Firstly, and most importantly, a big thank you to Angelica who took the time to comment:
“I am extremely impressed with your writing skills and also
with the layout on your blog. Is this a paid topic or did you modify it
your self? Either way keep up the nice quality writing, it is rare to see
a nice weblog like this one these days..”
So kind. May your own god bless you.
That said and done, onward dear friends…
We have little to report and even less by way of content but here goes. The rain finally subsided, giving way to glorious sunshine but oppressive humidity. Nothing less than we expect as the summer months near and temperatures climb to 45 Celsius and more. Domestic commitments have taken precedence over everything else and outings have been reduced to taking tea (beans on toast at our favourite tea shop by the sea) just down the road. A year ago this would have been considered an experience to write home about but now it has become routine, something we do without too much thought or consideration. Every so often however, we reflect on how fortunate we are to be able to pop down to the sea, a matter of minutes away, stroll along the sands and have chunky chips and chicken strips or a vegetarian wrap to tide us over until supper. Our everyday routines are still special enough for us to continue believing that we are on holiday – FOREVER!!!
Playing on the sand as the sun sets before heading home, an arty picture to capture one of our ‘everyday’ routines –
Yes, it’s meant to be out of focus – that’s the arty bit of it you see?! You are welcome to check out my other photographs at
The summer holidays are approaching and there is so much to sort out, things happening that are beyond our control and other things that we have committed to. Before the onslaught of a manic four weeks ahead, we took to the battle-bus and headed for a Wadi that we had read about in a magazine. We input the Geo-coordinates and headed for the Wadi – totally in the wrong direction! Blindly following the sat. nav. we came upon a security checkpoint manned by men in uniforms with firearms and official looking beards. We considered our options and took the bold (foolish?) step of waiting in line, doing as others did and just seeing what happened next. The required I.D.papers were flashed and our vehicle inspected for four-wheel drive capability – all was in order and we were waved on to who knew where.
In fact, where we were soon became evident by way of a sign announcing that we were climbing Jebel Akhdar at 2,800 metres above sea-level. Had this been our first foray into the wilderness then we might have been impressed but we are now seasoned adventurers, travellers of the interior and pioneers of fool-hardy off-roading et al. Jebel Akhdar, or ‘The Green Mountain’ is a big, big tourist attraction and as such provision has been made to accommodate all them foreigners. The road is perfectly laid to asphalt with concrete barriers and run-off lanes for the inexperienced driver, there are lots of perfectly positioned lay-bys and viewing stops with a large coach park atop the green beauty. It was all very clinical and not what we were used to – driving by the seat of our pants and navigating on no more than a wing and a prayer. The summit was reached without any need for our 4×4 capability and we came across a children’s play park, numerous picnic sites and concrete shelters to protect resting travellers from the sun. Litter was, as always, clearly evident and it was a disappointing end to our particular magical, mystery tour. The only interesting factor seemed to be that a whole town had sprung up on the top of the mountain which must surely accommodate several thousand inhabitants. Not so surprising when it is an obvious choice for those that can afford to build second homes where the air is drier and the temperatures considerably cooler during the summer months. As a first home it would be an ideal choice when considering one’s roots but it seemed that many of the colourful palaces were, as yet, unoccupied.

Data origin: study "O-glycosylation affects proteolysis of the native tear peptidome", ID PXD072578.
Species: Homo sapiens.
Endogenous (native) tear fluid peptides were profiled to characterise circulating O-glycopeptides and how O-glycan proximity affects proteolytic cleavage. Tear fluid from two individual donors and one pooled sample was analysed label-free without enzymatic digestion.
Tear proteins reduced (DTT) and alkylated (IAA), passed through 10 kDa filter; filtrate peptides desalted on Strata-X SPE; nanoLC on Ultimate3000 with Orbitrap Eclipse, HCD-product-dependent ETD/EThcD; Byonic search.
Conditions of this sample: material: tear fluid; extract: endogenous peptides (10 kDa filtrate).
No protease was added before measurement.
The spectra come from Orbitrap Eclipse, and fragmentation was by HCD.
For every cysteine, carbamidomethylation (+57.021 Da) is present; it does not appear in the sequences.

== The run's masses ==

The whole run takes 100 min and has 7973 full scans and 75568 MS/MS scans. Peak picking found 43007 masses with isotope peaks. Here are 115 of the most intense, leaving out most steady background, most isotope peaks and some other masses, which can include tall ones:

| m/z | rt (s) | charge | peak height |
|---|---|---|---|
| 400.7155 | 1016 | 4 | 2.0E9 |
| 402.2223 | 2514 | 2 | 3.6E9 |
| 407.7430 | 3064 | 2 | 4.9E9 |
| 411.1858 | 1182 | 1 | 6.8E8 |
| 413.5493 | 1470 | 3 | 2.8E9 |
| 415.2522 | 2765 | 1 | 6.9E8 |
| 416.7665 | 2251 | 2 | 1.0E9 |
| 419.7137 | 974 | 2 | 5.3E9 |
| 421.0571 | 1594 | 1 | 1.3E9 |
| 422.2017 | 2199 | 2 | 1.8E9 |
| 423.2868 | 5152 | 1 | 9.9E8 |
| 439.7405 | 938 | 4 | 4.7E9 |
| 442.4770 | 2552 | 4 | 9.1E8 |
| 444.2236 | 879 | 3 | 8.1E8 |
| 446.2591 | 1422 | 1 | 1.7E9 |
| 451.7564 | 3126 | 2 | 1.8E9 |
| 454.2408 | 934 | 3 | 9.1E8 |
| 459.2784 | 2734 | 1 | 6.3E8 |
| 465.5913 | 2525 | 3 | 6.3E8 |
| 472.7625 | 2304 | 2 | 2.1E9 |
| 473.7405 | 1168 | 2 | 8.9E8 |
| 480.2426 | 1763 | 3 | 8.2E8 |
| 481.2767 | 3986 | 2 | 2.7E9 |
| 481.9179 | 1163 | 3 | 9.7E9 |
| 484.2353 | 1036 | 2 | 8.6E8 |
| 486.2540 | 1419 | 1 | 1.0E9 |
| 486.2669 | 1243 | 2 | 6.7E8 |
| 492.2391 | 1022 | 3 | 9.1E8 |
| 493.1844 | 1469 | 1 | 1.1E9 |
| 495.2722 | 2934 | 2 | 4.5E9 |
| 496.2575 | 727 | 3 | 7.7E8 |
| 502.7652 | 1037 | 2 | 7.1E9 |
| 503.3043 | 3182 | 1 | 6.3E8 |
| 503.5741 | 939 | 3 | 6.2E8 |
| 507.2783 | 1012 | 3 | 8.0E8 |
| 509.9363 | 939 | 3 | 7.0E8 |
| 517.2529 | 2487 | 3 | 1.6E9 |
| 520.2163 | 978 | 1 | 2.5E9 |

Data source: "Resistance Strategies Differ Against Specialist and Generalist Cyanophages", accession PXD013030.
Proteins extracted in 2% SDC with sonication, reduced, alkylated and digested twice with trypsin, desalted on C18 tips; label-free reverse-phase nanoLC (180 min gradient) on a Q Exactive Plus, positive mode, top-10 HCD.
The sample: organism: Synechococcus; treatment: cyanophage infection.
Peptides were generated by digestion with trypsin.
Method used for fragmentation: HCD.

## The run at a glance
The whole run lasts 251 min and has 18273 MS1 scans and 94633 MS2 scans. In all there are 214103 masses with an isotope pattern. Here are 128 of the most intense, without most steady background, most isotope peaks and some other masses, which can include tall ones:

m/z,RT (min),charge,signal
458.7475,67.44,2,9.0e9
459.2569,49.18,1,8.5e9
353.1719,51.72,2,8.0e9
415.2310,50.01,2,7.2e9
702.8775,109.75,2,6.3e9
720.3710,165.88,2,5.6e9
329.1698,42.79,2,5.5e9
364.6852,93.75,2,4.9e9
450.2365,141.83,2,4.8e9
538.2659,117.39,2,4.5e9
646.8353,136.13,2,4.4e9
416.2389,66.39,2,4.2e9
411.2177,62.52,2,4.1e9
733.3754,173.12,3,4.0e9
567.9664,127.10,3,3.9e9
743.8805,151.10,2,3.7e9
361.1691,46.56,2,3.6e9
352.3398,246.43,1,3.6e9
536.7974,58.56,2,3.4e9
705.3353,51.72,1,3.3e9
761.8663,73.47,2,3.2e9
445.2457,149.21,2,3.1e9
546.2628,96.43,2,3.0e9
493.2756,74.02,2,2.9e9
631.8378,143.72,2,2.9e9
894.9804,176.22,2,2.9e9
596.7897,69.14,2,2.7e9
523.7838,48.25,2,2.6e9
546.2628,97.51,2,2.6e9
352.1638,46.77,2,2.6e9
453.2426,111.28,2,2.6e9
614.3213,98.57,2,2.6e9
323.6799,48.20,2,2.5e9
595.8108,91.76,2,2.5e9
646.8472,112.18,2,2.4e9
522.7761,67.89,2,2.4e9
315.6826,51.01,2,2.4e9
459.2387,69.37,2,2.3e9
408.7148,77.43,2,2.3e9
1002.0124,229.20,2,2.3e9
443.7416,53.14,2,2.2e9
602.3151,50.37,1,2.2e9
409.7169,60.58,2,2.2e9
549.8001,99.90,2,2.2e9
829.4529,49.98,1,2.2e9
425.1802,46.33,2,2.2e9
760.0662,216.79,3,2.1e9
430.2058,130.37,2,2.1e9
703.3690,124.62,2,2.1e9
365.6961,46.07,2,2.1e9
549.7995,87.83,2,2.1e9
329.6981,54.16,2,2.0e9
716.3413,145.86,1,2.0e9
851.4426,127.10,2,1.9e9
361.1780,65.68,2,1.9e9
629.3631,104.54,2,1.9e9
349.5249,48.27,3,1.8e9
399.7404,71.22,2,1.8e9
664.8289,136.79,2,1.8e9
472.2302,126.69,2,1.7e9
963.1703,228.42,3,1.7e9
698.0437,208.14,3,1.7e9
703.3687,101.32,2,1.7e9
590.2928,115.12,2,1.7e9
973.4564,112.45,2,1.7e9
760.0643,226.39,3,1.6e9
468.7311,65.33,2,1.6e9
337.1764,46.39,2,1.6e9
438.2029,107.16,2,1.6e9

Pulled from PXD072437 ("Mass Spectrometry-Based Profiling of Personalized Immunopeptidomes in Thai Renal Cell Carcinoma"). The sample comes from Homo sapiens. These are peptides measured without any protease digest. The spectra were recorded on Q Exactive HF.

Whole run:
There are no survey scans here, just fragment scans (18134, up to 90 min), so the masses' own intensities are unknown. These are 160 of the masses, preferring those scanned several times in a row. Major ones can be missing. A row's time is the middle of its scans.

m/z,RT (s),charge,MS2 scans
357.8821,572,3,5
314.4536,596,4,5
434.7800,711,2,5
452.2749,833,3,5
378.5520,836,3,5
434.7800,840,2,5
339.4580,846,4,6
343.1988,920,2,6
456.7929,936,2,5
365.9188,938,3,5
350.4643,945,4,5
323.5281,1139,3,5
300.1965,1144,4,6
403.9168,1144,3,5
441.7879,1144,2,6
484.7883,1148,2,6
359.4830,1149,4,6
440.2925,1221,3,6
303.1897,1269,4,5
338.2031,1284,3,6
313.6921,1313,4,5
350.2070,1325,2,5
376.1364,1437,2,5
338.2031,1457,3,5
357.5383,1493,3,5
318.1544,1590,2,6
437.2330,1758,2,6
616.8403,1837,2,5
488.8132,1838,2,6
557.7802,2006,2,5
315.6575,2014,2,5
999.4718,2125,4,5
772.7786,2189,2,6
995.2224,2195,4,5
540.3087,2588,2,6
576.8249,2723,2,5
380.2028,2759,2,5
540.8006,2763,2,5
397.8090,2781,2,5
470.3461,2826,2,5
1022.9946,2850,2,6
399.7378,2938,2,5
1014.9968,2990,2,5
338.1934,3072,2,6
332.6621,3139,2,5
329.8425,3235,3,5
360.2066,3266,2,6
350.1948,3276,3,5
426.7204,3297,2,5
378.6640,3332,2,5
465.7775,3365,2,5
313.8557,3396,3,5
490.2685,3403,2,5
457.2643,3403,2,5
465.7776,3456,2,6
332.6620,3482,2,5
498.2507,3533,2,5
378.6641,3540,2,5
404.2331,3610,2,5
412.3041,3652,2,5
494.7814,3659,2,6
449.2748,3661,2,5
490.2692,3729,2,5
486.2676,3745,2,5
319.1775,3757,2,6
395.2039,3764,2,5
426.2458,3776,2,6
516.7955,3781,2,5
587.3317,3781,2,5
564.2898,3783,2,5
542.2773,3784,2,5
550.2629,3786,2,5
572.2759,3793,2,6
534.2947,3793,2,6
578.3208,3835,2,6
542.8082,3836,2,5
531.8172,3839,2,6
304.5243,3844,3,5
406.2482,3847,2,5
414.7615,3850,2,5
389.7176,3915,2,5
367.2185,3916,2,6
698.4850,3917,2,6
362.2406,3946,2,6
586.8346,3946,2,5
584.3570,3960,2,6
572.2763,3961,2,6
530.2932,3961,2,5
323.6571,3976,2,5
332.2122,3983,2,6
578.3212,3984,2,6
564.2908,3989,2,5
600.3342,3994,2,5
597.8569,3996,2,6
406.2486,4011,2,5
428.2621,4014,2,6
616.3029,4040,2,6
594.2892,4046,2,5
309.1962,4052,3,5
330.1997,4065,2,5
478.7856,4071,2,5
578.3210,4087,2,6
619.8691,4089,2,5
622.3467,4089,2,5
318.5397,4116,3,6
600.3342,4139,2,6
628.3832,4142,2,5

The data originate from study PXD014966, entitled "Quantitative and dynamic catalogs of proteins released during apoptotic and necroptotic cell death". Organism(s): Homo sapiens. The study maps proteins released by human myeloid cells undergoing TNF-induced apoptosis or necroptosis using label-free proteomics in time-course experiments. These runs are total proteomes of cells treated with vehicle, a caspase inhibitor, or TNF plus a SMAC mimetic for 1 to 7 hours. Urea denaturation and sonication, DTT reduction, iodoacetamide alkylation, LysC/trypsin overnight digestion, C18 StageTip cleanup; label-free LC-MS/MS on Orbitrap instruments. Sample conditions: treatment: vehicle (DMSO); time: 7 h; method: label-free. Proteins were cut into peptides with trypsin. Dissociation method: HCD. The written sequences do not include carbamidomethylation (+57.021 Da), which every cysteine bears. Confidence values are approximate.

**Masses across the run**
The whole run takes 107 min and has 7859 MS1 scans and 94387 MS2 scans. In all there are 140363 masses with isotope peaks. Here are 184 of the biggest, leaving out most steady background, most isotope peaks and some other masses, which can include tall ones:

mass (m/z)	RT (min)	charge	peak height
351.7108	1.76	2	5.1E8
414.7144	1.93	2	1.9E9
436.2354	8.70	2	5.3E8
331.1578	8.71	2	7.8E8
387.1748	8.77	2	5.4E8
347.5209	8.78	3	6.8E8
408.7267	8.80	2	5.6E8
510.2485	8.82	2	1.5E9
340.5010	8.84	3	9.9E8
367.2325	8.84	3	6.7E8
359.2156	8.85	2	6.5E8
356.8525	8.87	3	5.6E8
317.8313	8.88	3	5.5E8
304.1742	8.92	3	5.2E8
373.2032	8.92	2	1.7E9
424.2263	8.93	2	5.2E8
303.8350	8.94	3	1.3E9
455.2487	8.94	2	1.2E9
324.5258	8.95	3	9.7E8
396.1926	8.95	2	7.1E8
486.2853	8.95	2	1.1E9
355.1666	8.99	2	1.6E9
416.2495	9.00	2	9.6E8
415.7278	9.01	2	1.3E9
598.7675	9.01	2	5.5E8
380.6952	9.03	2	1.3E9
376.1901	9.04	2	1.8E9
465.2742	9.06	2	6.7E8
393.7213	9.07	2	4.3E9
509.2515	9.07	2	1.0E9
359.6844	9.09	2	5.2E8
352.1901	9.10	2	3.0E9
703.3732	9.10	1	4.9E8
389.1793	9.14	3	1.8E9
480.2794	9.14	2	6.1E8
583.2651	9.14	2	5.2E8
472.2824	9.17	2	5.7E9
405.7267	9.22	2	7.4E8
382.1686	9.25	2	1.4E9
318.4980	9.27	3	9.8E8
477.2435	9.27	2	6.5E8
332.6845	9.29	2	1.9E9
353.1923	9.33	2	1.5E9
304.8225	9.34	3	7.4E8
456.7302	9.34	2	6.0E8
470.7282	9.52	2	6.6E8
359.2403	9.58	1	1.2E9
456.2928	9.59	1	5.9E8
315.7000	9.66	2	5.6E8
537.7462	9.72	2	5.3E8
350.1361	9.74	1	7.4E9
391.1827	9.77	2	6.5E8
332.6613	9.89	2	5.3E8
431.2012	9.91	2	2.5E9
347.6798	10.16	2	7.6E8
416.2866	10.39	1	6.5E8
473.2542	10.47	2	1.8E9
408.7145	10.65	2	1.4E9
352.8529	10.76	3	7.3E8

Being used to the great outdoors, remote villages, wadis and deserts, we found the mountain a little disappointing. Of course, it was not where we were originally heading and as such we may have taken the tarmac route when there are other, scenic, off-road routes available. We decided to revisit another time to better gauge this leviathan of rock. On this occasion however, there was little to excite or even photograph but to add verisimilitude to our story, here is Jebel Akhdar half way up (or down according to your own perspective).
It may be that we have become adrenalin junkies and need something more exciting to quench our thirsts for adventure?
That then is pretty much it and as we write we are preparing to go shopping. Yes, even in paradise we have to get to the supermarket and get the necessities of life.
For the next four weeks things will be slow but by jimminy, if anything interesting happens you will surely read about it here first. Until then…